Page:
Temping – slang for taking a job on a temporary (as opposed to full-time) basis, was at one time associated with clerical positions and entry-level jobs. Today, temping can be a very smart and savvy way to work during your job search. Diverse companies and industries use temporaries for positions requiring higher-level skills. A rising percentage of the millions of temporary employees in the United States today are college-educated, mid- to high-level professionals: accountants, managers, engineers, attorneys, technology specialists, physicians, nurses, and even CEOs.
The assignments that temporary workers take on can last for a few days, several months and even up to a year. In a 2015 study by the staffing industry (American Staffing Association), more than three million temporary and contract employees worked during an average week in 2015; and 14 million were hired during the course of the year.
- Half of staffing employees said it’s a way to get a permanent job.
- Nine out of 10 said staffing made them employable.
- One-third (35%) were offered a permanent job by a client where they worked on an assignment, and two-thirds (66%) of those accepted the offers of permanent employment.
- The average wage is more than $17 per hour; some make more than $100 per hour.
5 Benefits of Temping.
- Develop a clearer sense of your job targets.
What better way to find out whether you are cut out for a particular kind of job, field, or company than to spend time actually doing that job in a real-world situation? Temporary assignments can give you access to companies where you wouldn’t typically be able to get a foot in the door.
And if you’re not sure about what you want to be “when you grow up,” you can benefit from delaying decisions on a full-time job until you’ve had a chance to try a variation of work experiences through temporary assignments – without a job-hopper label.
- Relieve your financial stress.
The money you earn in a temporary job can help reduce the financial pressures that can arise when you’re out of work for any length of time. You can then be more selective about the kinds of job leads you pursue and the offers you accept. At higher levels, you can often match or exceed the salary for the full-time equivalent of the position.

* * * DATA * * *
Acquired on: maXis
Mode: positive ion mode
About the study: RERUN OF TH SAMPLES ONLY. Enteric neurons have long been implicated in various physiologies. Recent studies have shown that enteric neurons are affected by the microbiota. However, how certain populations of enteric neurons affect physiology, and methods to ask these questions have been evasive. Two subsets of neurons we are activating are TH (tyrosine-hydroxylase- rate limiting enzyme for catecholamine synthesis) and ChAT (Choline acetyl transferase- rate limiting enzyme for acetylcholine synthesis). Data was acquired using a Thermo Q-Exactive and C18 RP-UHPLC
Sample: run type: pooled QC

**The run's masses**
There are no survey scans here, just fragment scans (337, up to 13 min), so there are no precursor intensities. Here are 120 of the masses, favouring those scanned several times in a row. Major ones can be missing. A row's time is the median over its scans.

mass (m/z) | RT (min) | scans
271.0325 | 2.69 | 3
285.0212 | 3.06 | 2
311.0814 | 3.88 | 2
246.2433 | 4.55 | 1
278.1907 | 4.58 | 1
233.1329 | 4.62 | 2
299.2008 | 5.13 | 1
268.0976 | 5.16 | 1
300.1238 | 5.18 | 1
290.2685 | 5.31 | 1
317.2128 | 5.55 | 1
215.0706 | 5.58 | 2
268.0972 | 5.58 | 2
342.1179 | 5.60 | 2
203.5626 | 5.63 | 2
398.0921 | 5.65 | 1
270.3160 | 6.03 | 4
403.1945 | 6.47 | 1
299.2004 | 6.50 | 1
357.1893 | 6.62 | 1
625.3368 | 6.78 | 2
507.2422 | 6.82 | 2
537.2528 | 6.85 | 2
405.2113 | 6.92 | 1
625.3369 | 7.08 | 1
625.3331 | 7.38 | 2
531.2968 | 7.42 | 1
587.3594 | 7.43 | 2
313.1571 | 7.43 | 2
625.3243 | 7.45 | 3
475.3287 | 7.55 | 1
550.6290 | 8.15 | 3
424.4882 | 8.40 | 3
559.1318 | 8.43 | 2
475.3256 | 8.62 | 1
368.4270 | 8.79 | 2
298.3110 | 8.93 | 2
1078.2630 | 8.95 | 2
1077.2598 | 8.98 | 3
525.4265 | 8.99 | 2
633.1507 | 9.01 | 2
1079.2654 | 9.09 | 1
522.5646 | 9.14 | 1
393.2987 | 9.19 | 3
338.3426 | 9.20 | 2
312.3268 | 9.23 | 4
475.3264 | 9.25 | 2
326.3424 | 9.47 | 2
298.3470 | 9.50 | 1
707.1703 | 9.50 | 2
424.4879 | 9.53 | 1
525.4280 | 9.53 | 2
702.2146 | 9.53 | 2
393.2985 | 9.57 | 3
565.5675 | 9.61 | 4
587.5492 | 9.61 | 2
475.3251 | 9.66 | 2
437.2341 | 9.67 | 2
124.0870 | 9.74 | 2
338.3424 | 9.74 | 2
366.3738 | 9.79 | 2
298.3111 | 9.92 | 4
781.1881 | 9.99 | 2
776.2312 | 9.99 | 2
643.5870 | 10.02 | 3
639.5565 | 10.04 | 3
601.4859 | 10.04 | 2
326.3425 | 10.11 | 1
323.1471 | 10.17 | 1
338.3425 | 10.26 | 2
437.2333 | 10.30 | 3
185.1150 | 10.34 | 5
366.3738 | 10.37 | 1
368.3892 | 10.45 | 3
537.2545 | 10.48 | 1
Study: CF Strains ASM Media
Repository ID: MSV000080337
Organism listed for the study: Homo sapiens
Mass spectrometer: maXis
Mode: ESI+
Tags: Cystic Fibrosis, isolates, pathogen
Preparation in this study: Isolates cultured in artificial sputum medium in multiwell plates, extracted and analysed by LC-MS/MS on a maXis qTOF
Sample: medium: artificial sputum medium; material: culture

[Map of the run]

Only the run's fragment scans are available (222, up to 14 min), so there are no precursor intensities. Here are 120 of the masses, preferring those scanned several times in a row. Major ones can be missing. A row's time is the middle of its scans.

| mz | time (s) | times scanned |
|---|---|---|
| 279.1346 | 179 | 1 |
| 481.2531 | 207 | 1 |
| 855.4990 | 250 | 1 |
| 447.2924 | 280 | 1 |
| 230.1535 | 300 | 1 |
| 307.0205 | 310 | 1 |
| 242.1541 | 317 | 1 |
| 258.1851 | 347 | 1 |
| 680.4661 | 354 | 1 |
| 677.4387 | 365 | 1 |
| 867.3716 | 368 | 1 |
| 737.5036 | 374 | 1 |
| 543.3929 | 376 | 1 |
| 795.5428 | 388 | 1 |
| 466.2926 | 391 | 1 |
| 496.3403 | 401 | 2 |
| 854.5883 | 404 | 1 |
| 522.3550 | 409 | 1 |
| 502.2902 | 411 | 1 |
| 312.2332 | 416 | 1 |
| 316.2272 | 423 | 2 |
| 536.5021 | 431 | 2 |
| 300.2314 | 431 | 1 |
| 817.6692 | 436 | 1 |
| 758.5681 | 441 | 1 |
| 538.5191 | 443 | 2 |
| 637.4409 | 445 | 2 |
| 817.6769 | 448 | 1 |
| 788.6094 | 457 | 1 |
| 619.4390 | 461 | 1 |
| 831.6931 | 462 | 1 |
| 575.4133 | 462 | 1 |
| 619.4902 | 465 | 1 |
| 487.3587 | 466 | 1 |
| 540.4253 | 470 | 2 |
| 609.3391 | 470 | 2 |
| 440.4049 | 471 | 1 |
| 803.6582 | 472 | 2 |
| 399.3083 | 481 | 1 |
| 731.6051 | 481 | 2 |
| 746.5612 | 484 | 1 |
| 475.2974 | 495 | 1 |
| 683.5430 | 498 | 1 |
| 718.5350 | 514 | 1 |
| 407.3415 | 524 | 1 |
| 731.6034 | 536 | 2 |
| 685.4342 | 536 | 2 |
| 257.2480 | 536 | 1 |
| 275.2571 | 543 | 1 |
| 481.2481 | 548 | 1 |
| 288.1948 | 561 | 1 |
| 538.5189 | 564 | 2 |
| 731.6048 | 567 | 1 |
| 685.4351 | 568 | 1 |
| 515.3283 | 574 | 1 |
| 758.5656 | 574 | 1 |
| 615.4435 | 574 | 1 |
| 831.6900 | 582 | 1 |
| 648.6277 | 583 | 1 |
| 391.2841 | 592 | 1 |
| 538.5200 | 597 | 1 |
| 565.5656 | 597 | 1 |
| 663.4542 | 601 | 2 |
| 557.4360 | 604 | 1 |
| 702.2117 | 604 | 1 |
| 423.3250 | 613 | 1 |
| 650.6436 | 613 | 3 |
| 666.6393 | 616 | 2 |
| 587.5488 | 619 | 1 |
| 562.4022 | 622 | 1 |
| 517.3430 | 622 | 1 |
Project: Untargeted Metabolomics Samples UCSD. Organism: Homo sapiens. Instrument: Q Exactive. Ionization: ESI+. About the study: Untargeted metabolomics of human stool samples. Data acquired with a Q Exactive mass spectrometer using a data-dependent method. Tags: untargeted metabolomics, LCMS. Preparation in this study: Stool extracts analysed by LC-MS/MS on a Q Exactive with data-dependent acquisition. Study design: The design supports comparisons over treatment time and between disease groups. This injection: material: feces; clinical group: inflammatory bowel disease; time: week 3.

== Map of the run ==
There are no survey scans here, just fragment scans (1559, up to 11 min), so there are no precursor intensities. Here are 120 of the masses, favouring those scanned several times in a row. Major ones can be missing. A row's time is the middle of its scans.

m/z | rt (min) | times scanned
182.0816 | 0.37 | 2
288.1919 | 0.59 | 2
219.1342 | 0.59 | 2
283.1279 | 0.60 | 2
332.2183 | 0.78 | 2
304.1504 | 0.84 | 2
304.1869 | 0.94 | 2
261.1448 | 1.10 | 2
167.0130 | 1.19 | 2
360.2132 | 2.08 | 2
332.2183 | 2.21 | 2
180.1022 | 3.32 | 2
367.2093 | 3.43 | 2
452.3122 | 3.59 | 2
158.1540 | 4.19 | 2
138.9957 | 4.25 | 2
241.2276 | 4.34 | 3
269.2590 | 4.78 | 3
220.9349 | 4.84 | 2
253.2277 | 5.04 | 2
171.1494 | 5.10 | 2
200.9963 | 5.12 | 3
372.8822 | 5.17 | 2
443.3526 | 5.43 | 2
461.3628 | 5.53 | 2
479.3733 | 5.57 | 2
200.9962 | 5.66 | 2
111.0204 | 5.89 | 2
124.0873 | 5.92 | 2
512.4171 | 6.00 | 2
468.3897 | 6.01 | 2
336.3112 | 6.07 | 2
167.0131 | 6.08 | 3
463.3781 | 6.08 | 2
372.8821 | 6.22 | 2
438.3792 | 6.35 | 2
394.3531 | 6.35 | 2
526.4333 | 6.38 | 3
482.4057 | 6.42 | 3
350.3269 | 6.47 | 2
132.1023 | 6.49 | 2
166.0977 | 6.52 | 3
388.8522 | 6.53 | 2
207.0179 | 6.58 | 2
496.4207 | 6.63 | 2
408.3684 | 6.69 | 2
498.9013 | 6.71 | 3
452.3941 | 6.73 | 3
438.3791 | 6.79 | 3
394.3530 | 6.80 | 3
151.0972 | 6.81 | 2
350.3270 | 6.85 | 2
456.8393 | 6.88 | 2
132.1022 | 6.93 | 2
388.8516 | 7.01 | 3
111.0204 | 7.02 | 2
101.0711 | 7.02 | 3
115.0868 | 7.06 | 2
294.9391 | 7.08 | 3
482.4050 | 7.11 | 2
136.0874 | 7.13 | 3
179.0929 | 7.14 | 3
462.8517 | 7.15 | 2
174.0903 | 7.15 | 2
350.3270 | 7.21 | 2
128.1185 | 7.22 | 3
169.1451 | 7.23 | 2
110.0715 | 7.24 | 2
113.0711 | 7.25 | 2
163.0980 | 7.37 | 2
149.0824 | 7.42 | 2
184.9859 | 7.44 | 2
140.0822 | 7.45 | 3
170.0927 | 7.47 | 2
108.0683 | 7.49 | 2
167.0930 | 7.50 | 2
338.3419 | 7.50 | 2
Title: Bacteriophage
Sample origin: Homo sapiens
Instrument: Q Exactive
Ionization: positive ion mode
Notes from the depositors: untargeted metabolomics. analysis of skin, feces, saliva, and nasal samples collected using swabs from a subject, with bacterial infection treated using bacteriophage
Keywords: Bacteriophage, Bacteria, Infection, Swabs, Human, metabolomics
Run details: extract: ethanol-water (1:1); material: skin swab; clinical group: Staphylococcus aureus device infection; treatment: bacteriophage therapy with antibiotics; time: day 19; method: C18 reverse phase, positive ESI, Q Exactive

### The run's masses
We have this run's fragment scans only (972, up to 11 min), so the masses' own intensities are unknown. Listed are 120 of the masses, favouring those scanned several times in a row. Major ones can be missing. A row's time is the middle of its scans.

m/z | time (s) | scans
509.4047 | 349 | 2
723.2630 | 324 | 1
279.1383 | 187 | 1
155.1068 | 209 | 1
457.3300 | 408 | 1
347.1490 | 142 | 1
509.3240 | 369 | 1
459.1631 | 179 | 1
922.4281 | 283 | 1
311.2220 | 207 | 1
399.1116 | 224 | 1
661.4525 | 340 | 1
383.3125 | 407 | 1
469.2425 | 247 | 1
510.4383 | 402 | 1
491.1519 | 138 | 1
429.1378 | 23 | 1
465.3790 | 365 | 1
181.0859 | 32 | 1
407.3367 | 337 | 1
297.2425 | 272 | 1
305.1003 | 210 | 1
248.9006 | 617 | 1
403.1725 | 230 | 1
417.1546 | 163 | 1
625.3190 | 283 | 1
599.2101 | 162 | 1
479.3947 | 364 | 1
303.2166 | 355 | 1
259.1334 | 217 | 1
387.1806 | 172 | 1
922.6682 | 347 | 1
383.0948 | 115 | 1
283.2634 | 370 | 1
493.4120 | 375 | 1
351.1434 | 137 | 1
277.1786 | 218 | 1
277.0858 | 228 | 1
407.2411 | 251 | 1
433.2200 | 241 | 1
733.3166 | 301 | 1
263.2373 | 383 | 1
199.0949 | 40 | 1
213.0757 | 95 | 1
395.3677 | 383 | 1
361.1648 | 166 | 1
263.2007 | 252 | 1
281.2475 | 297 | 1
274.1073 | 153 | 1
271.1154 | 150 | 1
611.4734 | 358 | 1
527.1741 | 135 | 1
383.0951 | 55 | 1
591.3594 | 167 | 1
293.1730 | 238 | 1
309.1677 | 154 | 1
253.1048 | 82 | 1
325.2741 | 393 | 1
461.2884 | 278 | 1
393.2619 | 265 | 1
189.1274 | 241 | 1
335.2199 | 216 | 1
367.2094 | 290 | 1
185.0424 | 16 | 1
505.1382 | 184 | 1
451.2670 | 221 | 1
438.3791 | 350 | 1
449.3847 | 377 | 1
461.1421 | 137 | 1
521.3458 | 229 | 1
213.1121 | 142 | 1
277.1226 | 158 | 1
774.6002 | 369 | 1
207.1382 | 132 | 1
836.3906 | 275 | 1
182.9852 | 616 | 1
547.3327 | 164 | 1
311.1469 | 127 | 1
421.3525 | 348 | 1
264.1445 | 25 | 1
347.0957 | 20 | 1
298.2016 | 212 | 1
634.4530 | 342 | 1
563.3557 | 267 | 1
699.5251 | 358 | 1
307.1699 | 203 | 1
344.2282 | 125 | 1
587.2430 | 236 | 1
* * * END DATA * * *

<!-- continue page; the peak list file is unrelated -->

- Augment your marketability.
Temporary assignments can offer you work experience that makes you a stronger and more valuable candidate for full-time employment – particularly if you’ve spent most of your career doing pretty much the same job for the same company – and want to shift career gears. You can showcase ability to work in different roles or with different types of organizations.
- Expand your network.
Temping is one of the best – and easiest – ways to expand your network. Each temporary assignment you take on puts you in the trenches with people you probably wouldn’t otherwise get a chance to meet. And if you’re temping in the field in which you end up, you get a chance to observe and learn from those who are successful.
- Preserve your positivity.
The very fact that you’re getting up in the morning, getting dressed, going to work, and spending your day as a valuable and productive contributor (and getting paid for it) is one of the most reliable ways to keep up your morale during your job search.
Temping isn’t for everyone. If you’re the kind of person who doesn’t adjust to new situations and new folks well, temping may not be your fit. But if you love working on a variety of projects, learning new skills, and having flexibility, temping can become a job-seeking strategy unto itself. For some job seekers, in fact, getting temporary work assignments represents the single most productive strategy for finding a full-time job.